Donald's Encyclopedia of Popular Music



UK heavy metal band, originally formed '68 as Earth by former schoolfriends Tony Iommi (b 19 February 1948), guitar; Bill Ward (b 5 May 1948), drums; Ozzy Osbourne (b John Osbourne, 3 December 1948), vocals; Geezer Butler (b Terence Butler, 17 July 1949), bass; all from Birmingham. Iommi and Ward were ex-Mythology, Osbourne ex-Rare Breed. Earth played jazz-blues fusion in Europe; they had good reaction to live gigs but no critical acclaim; Iommi briefly flirted with then more successful Jethro Tull. They renamed themselves Black Sabbath after their song of that name, cranked up the volume and simplified the formula to sub-Cream riffing, and made much mileage out of a tenuous black magic connection to garner press. Their eponymous debut LP recorded early '70 in two days on a budget of £600 incorporated suitably spooky sound effects; despite the obvious formula they made no. 8 in the UK album chart and spent three months in USA chart.

Paranoid '70 marked the inclusion of mental illness in their subject matter, the title track providing first and only hit single, no. 4 in UK (14 on reissue '80). The album topped the UK chart and was 65 weeks in the USA top 100. The top ten album success continued in UK and their loyal fan following accepted their concentration on US market, where sledgehammer rock and satanic overtones found equally ready acceptance. Iommi's guitar was dominant with the screaming, crucifix-wielding Osbourne also in evidence; keyboards were added to the live show (unknown Gerald Woodruffe played in the wings so as not to steal any spotlight; keyboards were played by Rick Wakeman on Sabbath Bloody Sabbath '73). Management problems caused a mid-'70s hiatus in relentless album-tour-album schedule; they always played at top volume because, Charles Shaar Murray wrote early '76, 'when it ain't that loud, it becomes uncomfortably apparent that Black Sabbath are one of the dullest gaggles of clowns ever to haul onto a stage'. When recording recommenced with Technical Ecstasy '76, Iommi's insistence on a horn section and still more keyboards precipitated a split. Osbourne left temporarily (replaced by ex-Savoy Brown, Fleetwood Mac vocalist Dave Walker), then quit permanently '79 claiming dilution of a successful formula; the audience agreed and the albums began to slip, while publicity followed Osbourne's solo career.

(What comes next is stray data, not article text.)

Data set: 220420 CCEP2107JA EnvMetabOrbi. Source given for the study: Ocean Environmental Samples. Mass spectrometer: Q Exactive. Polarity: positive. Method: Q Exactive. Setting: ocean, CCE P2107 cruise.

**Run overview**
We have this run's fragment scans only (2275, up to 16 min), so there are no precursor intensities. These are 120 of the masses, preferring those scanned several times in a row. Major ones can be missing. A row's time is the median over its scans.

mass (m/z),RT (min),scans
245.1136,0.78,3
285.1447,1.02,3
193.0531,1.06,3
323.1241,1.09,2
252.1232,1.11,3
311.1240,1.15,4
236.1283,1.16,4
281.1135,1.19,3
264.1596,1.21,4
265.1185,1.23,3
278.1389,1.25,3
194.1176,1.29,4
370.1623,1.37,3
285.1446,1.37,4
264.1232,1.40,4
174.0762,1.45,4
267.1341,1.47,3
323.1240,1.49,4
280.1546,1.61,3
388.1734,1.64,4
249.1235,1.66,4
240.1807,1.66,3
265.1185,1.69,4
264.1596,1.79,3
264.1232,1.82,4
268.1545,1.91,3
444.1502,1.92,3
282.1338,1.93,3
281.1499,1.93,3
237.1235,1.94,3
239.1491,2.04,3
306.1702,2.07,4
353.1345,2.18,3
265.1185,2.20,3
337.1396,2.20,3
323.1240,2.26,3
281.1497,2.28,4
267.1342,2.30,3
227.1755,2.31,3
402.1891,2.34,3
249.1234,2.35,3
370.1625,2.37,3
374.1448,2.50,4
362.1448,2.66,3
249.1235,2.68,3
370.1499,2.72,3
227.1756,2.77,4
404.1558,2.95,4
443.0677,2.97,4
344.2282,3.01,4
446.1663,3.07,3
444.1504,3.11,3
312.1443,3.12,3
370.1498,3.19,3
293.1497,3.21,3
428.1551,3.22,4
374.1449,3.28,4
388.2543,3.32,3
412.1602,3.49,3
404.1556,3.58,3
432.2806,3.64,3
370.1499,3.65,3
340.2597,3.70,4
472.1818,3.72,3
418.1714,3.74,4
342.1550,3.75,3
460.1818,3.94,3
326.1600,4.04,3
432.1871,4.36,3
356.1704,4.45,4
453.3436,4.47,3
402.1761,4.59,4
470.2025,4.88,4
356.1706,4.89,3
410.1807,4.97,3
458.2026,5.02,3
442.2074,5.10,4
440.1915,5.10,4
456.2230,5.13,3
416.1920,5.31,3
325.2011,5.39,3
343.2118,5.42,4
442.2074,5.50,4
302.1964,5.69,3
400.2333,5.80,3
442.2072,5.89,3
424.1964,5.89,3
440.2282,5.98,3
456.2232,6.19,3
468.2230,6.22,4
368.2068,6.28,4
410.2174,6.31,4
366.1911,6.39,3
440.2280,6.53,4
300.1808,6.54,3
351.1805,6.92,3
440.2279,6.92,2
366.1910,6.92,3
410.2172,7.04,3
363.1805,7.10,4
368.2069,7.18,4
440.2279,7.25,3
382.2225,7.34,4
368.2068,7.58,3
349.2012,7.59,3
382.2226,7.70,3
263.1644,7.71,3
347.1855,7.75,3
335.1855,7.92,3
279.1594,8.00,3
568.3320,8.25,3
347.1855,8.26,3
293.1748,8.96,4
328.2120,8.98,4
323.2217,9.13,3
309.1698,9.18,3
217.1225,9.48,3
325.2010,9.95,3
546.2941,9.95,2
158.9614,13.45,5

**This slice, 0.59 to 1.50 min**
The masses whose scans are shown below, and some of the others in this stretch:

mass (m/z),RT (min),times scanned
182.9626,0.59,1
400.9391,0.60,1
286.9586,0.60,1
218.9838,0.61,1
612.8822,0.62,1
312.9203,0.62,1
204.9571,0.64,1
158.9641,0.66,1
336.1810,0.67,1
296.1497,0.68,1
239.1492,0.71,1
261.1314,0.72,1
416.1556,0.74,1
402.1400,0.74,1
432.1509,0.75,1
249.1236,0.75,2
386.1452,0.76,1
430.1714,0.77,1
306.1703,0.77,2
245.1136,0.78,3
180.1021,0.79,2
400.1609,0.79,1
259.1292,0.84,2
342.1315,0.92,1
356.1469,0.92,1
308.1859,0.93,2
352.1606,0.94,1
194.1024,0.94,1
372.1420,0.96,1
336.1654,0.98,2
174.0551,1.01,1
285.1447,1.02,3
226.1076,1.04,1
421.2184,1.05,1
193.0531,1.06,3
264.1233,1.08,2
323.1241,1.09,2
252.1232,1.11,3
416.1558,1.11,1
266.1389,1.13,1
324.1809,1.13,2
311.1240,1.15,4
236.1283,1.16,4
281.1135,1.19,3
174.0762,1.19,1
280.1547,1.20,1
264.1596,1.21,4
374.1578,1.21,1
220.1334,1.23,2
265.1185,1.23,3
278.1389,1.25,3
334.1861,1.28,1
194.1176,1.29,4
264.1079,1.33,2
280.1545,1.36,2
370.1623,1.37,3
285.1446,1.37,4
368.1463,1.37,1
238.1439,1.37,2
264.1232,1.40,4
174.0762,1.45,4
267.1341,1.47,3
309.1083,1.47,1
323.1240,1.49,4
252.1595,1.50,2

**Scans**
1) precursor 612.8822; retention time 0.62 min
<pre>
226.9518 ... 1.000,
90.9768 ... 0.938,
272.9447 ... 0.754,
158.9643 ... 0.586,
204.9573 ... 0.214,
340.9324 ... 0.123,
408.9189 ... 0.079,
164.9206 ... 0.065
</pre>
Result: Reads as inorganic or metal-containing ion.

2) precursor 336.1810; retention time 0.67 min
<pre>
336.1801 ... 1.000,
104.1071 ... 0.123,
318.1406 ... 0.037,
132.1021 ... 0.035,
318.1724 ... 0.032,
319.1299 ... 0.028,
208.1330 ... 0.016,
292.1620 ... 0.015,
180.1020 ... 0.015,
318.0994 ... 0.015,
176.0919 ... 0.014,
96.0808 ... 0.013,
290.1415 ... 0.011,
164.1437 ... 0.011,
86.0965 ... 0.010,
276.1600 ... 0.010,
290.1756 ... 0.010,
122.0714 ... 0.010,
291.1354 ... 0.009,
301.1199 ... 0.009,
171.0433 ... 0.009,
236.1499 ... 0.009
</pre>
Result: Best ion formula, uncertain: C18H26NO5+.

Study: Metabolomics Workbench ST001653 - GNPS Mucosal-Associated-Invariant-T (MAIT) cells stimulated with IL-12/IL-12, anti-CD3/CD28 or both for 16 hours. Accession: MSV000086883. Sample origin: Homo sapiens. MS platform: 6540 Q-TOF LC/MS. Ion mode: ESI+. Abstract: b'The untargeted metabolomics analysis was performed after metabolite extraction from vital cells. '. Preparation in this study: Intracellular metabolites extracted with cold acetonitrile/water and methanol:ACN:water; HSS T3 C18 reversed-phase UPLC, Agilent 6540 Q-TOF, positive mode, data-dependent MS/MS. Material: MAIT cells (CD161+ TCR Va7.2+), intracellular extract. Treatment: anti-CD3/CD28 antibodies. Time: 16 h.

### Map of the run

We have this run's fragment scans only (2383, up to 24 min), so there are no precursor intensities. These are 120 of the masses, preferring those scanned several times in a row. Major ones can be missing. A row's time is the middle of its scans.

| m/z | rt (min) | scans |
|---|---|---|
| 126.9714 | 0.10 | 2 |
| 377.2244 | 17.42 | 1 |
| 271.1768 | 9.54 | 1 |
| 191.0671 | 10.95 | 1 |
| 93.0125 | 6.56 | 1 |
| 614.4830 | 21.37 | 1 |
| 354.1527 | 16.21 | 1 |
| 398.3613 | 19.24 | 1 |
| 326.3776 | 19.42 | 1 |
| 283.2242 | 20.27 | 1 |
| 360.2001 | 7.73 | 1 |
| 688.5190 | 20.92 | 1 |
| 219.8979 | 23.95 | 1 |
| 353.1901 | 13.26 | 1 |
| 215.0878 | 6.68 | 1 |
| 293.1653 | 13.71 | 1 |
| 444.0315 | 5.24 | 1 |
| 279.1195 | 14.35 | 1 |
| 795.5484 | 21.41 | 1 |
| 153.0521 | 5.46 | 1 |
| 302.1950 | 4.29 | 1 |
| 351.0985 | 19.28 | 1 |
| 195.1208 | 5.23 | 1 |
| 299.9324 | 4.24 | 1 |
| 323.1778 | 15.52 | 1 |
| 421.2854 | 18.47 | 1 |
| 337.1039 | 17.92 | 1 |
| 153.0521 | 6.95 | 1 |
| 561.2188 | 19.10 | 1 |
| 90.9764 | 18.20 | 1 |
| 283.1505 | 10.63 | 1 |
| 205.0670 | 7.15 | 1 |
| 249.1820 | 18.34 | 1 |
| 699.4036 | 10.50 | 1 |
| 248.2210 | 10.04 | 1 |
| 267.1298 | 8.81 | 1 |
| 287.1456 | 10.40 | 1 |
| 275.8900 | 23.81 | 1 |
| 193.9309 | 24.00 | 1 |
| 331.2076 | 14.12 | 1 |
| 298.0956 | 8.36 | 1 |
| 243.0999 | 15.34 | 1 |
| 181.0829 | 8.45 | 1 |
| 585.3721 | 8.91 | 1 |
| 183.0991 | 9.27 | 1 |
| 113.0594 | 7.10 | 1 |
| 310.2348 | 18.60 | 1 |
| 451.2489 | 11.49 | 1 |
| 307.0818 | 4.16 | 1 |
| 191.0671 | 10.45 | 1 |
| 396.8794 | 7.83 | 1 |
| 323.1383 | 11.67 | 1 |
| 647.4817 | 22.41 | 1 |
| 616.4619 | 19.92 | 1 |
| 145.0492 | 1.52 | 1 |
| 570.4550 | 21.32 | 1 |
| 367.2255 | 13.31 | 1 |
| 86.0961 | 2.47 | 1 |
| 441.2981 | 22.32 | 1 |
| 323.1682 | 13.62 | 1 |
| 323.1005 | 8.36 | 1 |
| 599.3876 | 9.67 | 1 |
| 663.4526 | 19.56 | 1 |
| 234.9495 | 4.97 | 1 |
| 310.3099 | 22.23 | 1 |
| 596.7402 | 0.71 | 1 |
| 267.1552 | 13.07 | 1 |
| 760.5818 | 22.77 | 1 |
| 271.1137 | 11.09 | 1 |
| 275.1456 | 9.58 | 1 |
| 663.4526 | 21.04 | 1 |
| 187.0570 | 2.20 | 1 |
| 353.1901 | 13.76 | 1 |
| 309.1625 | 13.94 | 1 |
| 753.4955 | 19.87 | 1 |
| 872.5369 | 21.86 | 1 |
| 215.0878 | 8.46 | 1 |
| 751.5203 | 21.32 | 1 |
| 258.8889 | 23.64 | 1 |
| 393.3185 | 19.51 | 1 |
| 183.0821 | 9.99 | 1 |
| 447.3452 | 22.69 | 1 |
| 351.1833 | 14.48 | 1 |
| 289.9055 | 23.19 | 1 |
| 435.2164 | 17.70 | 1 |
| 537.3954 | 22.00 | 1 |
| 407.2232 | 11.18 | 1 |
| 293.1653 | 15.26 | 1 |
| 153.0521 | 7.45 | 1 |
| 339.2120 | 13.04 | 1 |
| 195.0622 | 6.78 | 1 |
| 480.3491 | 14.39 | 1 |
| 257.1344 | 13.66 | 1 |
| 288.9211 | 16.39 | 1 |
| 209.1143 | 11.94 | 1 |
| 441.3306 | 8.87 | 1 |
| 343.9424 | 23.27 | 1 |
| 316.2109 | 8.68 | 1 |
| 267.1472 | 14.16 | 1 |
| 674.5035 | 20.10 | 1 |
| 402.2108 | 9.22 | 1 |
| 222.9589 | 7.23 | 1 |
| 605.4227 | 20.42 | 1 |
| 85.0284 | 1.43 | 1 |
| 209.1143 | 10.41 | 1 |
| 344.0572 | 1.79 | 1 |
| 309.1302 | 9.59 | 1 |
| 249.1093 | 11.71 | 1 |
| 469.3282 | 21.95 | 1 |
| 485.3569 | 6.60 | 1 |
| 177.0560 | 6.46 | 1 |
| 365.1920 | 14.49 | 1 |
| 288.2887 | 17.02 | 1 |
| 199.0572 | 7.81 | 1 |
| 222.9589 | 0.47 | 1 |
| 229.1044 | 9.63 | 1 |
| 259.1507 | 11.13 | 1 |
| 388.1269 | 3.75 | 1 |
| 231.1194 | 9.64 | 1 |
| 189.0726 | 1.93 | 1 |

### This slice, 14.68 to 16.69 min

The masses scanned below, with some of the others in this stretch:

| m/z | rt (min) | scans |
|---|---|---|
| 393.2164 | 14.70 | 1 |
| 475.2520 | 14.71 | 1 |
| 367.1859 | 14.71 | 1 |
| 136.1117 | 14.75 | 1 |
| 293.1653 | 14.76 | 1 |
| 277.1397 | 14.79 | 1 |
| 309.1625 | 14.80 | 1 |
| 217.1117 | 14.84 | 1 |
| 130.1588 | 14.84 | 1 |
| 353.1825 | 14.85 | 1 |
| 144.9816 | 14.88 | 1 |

Sabbath dawned anew with recruitment of ex-Rainbow and Elf Ronnie James Dio (b 10 July '49, Cortland, NY; d of cancer 16 May 2010, Los Angeles) as vocalist, Vinnie Appice (Carmine's brother) replacing the ailing Ward on drums. After successful studio LPs (Heaven And Hell '80, Mob Rules '81) arguments over the vocal mix on Live Evil '83 split the band again. The Americans left to form Dio; veteran Ian Gillan filled in on vocals for Born Again '83 before a Deep Purple reunion caused his sudden departure.

Osbourne meanwhile had solo success with Blizzard Of Oz and Diary Of A Madman '81 but biting the head off a dead bat on stage caused a rabies scare (we could not make this up); then guitarist Randy Rhoads was killed in an air accident 19 March 1982 aged 25. Osbourne's formula left little room for development, leading to personnel changes; mini-album Mr Crowley '82 celebrated Alastair Crowley, black magician and author of creepy stories; Ozzy showcased old Sabbath songs in '82 live Speak Of The Devil; Bark At The Moon '83 included two hit singles; further Osbourne albums were The Ultimate Sin '86, No Rest For The Wicked '88, Just Say Ozzie '90 (with some ex- Sabbath buddies), No More Tears '93, Ozzmosis '95. Guitarist Rhoads had played with Quiet Riot as well as Osbourne; two-disc Tribute '87 on CBS incl. live tracks with Osbourne and Rhoads. The original Sabs re-formed for a Live Aid appearance '85 with Osbourne, who had solo hit 'Suicide Solution' '85, was sued '86 by the parents of a West Coast teenager who shot himself. He married his manager Sharon Arden '82 and was said to lead a sane home life; he appeared in film Trick Or Treat '86. His solo success suggests that fans regarded the first Sabbath lineup as definitive (and that his childish vaudeville act was more popular among fans of this kind of music than Iommi's guitar playing); while Osbourne's albums mostly went top ten in USA, the Sabs did much less well with Iommi on Seventh Star, The Eternal Idol and Headless Cross '86-9, Dehumanizer '92 (reunion of Iommi, Butler, Appice and Dio), Cross Purposes '94 (including Butler). But none of them got off the gravy train. Osbourne and his family became stars of 'reality' TV.